THE COSMOPOLITAN SCHOOL. Elkind, D. Educational Leadership, 2000/2001, 58(4), 12-17. In this article, David Elkind helps the reader bridge the gap from modern to postmodern education. He credits the civil rights movement and the women's movement for promoting "the acceptance and valuation of cultural diversity" (p. 13) evident in today's schools.

With postmodern education has come an emphasis on inclusion, multiculturalism, full-day kindergarten, and character education. Elkind presents a well-documented case for these being social issues rather than curricular ones, and maintains that the danger lies in redirecting the focus in this manner. For instance, social acceptance should be the goal of inclusion, just as multiculturalism should be a basic recognition of our common humanity. Elkind insists that the need for additional child care, which helped bring about full-day kindergarten, should be examined in light of contemporary attitudes regarding the competent child. Is it appropriate, for example, to continue "pushing down" a 1st-grade curriculum to ever-younger children? Elkind also addresses character education, and the potential misuses of Internet research, E-mail, and distance learning. Elkind contends that, "When we fail to see cosmopolitan innovations as social problems to be solved and misread them as subjects to be taught, we force curricular changes that do not achieve their intended social aims" (p. 17).

MAKING CYBERSPACE SAFE FOR CHILDREN. Pittman, J., & McLaughlin, B. Educational Leadership, 2000, 57(6), 68-71. Along with the endless opportunities provided by computers and the Internet come serious responsibilities for parents and teachers in protecting a child's right to privacy. In support of this goal, the U.S. Congress passed the Children's Online Privacy Protection Act, known as COPPA. According to the authors, however, this law is being circumvented by numerous Internet sites, thus creating a very real danger for young Internet explorers. In response to this alarming news, however, research indicates that some developers are becoming proactive concerning children's rights. These companies are creating their own software filtering systems that restrict certain communications and block particular personal information. Programs basically fall into three categories: list-based, lockout, or pattern-matching. This article cites the manufacturers of each and includes excellent descriptions.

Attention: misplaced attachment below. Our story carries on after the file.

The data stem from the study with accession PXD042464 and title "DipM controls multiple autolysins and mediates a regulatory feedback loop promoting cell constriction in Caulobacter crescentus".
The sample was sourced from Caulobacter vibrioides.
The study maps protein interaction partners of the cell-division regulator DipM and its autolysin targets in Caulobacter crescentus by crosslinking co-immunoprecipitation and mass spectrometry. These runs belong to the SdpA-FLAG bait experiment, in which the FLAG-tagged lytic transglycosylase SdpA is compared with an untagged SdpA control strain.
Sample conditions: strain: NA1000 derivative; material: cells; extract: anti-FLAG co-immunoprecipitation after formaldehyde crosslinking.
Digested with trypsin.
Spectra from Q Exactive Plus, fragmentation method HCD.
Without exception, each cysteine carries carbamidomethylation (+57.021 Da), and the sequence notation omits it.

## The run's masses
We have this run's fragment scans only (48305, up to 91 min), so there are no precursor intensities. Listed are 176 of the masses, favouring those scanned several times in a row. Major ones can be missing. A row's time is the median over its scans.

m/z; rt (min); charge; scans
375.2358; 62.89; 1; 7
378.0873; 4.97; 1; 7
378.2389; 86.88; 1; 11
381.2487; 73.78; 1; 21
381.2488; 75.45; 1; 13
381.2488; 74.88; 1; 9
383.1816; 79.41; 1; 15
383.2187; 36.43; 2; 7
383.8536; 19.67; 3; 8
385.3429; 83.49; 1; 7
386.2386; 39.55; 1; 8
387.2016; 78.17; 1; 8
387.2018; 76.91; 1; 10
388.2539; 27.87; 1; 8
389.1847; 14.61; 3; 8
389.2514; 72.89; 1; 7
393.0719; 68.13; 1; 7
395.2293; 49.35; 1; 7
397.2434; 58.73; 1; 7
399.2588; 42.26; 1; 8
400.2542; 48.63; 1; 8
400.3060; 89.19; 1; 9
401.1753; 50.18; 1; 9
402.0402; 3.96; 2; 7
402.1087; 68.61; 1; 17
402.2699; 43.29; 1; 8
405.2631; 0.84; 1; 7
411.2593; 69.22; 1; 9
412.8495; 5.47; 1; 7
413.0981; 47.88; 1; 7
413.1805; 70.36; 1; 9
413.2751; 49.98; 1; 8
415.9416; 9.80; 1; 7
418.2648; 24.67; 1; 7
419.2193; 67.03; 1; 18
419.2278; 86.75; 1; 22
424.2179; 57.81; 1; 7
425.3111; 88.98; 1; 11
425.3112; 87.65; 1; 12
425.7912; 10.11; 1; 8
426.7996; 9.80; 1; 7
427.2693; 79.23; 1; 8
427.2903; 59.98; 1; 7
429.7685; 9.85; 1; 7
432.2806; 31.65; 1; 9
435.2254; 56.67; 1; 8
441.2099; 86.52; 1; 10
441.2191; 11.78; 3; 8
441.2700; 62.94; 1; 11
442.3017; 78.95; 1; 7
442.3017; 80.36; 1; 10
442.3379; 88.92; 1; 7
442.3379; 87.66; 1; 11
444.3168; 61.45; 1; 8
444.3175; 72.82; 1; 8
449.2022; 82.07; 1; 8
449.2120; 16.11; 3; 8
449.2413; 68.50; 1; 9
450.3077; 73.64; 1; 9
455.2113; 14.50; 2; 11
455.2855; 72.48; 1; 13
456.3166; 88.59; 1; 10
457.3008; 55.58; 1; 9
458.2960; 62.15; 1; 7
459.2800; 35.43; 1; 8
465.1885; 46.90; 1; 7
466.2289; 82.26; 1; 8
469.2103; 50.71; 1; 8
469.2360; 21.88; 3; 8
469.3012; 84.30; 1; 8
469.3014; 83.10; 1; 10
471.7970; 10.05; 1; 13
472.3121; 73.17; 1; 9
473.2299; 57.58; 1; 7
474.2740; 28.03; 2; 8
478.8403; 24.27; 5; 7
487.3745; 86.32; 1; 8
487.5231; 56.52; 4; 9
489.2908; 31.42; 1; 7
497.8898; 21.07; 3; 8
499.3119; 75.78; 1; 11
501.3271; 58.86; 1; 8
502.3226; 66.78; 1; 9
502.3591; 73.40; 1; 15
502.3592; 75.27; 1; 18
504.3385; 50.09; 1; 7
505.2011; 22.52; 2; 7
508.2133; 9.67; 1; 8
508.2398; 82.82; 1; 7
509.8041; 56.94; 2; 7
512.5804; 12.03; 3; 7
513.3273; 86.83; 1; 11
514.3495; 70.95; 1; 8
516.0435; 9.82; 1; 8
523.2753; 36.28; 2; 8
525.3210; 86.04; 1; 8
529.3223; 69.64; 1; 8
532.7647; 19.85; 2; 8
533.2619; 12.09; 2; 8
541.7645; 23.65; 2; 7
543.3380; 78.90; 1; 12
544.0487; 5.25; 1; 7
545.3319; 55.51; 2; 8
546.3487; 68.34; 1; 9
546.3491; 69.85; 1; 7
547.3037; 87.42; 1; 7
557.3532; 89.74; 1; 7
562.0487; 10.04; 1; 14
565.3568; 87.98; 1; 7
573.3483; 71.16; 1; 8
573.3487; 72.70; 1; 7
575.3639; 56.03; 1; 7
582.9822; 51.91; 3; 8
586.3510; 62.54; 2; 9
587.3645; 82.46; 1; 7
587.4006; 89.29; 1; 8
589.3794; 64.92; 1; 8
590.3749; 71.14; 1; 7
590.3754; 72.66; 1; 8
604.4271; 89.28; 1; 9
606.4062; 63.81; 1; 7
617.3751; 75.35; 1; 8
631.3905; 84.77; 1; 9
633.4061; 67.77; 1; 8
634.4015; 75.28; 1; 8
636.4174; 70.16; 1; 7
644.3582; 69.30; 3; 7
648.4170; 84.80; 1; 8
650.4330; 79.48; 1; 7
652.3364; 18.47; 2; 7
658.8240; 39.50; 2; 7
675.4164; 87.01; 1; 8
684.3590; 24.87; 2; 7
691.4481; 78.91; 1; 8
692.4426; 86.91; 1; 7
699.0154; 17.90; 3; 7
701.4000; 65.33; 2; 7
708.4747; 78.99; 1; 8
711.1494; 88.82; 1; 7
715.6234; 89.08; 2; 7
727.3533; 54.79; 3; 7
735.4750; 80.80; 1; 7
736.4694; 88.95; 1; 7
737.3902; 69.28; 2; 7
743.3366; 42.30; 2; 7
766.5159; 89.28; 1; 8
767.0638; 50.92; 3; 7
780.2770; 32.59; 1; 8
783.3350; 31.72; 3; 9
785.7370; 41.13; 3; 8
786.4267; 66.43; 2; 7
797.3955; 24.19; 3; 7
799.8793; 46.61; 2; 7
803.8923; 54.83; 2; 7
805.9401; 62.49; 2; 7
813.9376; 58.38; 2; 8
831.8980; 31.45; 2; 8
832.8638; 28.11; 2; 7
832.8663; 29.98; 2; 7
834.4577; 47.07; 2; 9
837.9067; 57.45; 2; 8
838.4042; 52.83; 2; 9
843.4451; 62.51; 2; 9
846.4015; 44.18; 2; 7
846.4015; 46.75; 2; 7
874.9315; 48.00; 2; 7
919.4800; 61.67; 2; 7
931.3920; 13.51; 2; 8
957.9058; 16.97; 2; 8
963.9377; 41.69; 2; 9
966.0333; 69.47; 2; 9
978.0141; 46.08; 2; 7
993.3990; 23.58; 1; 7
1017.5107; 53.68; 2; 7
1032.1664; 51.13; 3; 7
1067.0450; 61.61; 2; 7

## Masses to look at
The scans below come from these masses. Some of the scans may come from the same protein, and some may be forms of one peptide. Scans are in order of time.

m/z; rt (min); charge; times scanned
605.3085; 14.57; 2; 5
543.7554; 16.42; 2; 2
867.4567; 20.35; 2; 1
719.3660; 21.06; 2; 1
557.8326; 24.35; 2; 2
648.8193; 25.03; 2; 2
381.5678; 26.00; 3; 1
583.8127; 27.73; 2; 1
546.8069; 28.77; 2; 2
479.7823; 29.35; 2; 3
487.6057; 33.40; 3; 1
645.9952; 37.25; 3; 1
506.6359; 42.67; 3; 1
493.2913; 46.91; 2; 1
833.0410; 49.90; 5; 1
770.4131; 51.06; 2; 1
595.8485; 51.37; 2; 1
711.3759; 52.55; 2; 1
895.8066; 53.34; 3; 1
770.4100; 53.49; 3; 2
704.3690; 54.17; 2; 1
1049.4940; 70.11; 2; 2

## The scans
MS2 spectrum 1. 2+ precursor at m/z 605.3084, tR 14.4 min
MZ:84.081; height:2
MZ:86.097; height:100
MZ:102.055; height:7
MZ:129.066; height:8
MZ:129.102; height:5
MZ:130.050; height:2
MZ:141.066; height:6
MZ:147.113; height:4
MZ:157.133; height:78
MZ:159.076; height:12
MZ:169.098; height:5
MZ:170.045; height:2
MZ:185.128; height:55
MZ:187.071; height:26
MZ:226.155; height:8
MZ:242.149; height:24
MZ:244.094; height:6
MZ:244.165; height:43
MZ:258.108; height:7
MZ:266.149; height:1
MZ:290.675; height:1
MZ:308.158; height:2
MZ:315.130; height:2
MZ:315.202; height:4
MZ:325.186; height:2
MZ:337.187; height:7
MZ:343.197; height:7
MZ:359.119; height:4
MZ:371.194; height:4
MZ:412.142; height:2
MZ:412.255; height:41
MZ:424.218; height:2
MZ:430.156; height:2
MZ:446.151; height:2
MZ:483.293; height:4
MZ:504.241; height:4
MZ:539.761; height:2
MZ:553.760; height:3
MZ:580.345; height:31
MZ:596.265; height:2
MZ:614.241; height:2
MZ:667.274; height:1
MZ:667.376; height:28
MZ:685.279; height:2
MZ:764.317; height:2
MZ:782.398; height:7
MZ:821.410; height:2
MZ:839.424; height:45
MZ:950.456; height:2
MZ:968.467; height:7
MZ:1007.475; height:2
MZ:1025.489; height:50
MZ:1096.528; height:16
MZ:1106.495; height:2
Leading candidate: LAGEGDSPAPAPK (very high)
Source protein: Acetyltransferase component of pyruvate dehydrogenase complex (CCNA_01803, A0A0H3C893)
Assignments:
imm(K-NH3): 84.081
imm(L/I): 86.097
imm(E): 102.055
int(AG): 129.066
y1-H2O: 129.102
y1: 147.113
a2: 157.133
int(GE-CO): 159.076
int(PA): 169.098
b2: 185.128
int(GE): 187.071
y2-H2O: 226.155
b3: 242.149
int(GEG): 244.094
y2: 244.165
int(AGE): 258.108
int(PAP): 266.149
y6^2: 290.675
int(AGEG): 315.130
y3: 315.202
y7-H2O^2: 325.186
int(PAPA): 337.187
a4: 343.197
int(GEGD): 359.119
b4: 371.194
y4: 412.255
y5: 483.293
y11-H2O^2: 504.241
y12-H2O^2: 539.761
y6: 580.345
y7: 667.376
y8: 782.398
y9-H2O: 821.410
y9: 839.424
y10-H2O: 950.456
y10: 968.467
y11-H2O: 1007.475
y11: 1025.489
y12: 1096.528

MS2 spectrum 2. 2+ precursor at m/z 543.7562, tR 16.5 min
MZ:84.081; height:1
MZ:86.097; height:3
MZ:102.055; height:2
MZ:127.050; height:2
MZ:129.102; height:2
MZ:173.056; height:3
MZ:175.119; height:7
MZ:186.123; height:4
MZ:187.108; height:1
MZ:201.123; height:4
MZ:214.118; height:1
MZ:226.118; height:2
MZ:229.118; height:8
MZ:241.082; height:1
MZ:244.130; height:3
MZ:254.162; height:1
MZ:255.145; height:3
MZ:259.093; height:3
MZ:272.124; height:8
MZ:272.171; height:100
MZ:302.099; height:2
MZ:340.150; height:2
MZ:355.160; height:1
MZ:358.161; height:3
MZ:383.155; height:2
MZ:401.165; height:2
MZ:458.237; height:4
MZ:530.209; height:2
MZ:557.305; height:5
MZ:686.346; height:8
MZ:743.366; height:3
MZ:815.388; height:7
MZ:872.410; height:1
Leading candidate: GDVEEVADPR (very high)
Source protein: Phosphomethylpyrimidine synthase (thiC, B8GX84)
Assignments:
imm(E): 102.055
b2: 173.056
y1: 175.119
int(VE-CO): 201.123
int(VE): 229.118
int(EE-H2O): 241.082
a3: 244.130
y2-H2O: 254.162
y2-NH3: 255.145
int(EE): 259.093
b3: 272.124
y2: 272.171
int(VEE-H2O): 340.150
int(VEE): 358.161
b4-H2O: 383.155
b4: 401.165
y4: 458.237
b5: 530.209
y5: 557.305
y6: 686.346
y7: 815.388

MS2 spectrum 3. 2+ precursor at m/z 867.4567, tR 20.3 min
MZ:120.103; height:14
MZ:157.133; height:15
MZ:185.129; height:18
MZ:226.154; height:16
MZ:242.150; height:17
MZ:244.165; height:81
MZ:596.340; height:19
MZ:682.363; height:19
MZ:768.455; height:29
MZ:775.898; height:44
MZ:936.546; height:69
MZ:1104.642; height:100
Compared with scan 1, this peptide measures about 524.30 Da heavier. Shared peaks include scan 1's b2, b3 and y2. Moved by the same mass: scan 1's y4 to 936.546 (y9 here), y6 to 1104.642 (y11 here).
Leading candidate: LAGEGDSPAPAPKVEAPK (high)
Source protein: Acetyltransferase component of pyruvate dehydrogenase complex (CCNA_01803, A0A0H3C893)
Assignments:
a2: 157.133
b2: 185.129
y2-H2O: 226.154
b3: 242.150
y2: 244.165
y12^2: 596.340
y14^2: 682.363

The authors acknowledge that many educators feel "increasingly inadequate to the task" (p. 69) of choosing and operating such applicatons. Fortunately, some education associations and technology firms are providing useful guidelines on their Web sites to help ensure a safe on-line experience. Specific suggestions and Internet addresses are listed in the article.

SHOULD PARENTS BE ALLOWED TO OPT OUT OF VACCINATING THEIR KIDS? Fisher, B., & Shelov, S. Insight, 2000, 16(15), 40-43. One study estimates that there are more than a million vaccine-related health problems--including hospitalizations, injuries, and, even, death--in the United States each year. According to the National Institute of Medicine, there seems to be a serious scarcity of research material on the side effects of vaccines. Consumers today are insisting on "more information, more choices, and more decision-making partnership with doctors" (p. 41). Some parents question the safety and necessity of their children receiving so many immunizations, believing that this practice violates their constitutional right to individual freedom. Some are calling for examination of state vaccination laws and informed-consent protections.

Not everyone agrees, of course, contending that allowing optional vaccinations would "open the door for epidemics of some deadly childhood diseases" (p. 42). The crux of the issue here is the minimization of risk afforded by this kind of medication. Obviously, the failure to innoculate a child puts not only that child, but also other children and the elderly at risk.

CHILD LABOR IN THE USA. Cray, C. Multinational Monitor, 2000, 21(7/ 8), 4. This article describes how some Latino children in the United States are, according to the group known as the Human Rights Watch, working as farm laborers for some 12-14 hours per day, without access to bathrooms or adequate drinking water. The children suffer from pesticide poisonings, heat-related illnesses, and machine-induced injuries, injustices that continue in the United States despite international labor reforms.

According to the author, this travesty has occurred because of exemptions to the Fair Labor Standards Act and inadequate enforcement of existing standards. An urgent call is made to change this situation so as to protect the basic rights of all children living in the United States.

Susan M. Hill is a doctoral student in early childhood education at the University of Alabama at Birmingham.
COPYRIGHT 2001 Association for Childhood Education International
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Author:Hill, Susan M.
Publication:Childhood Education
Date:Aug 6, 2001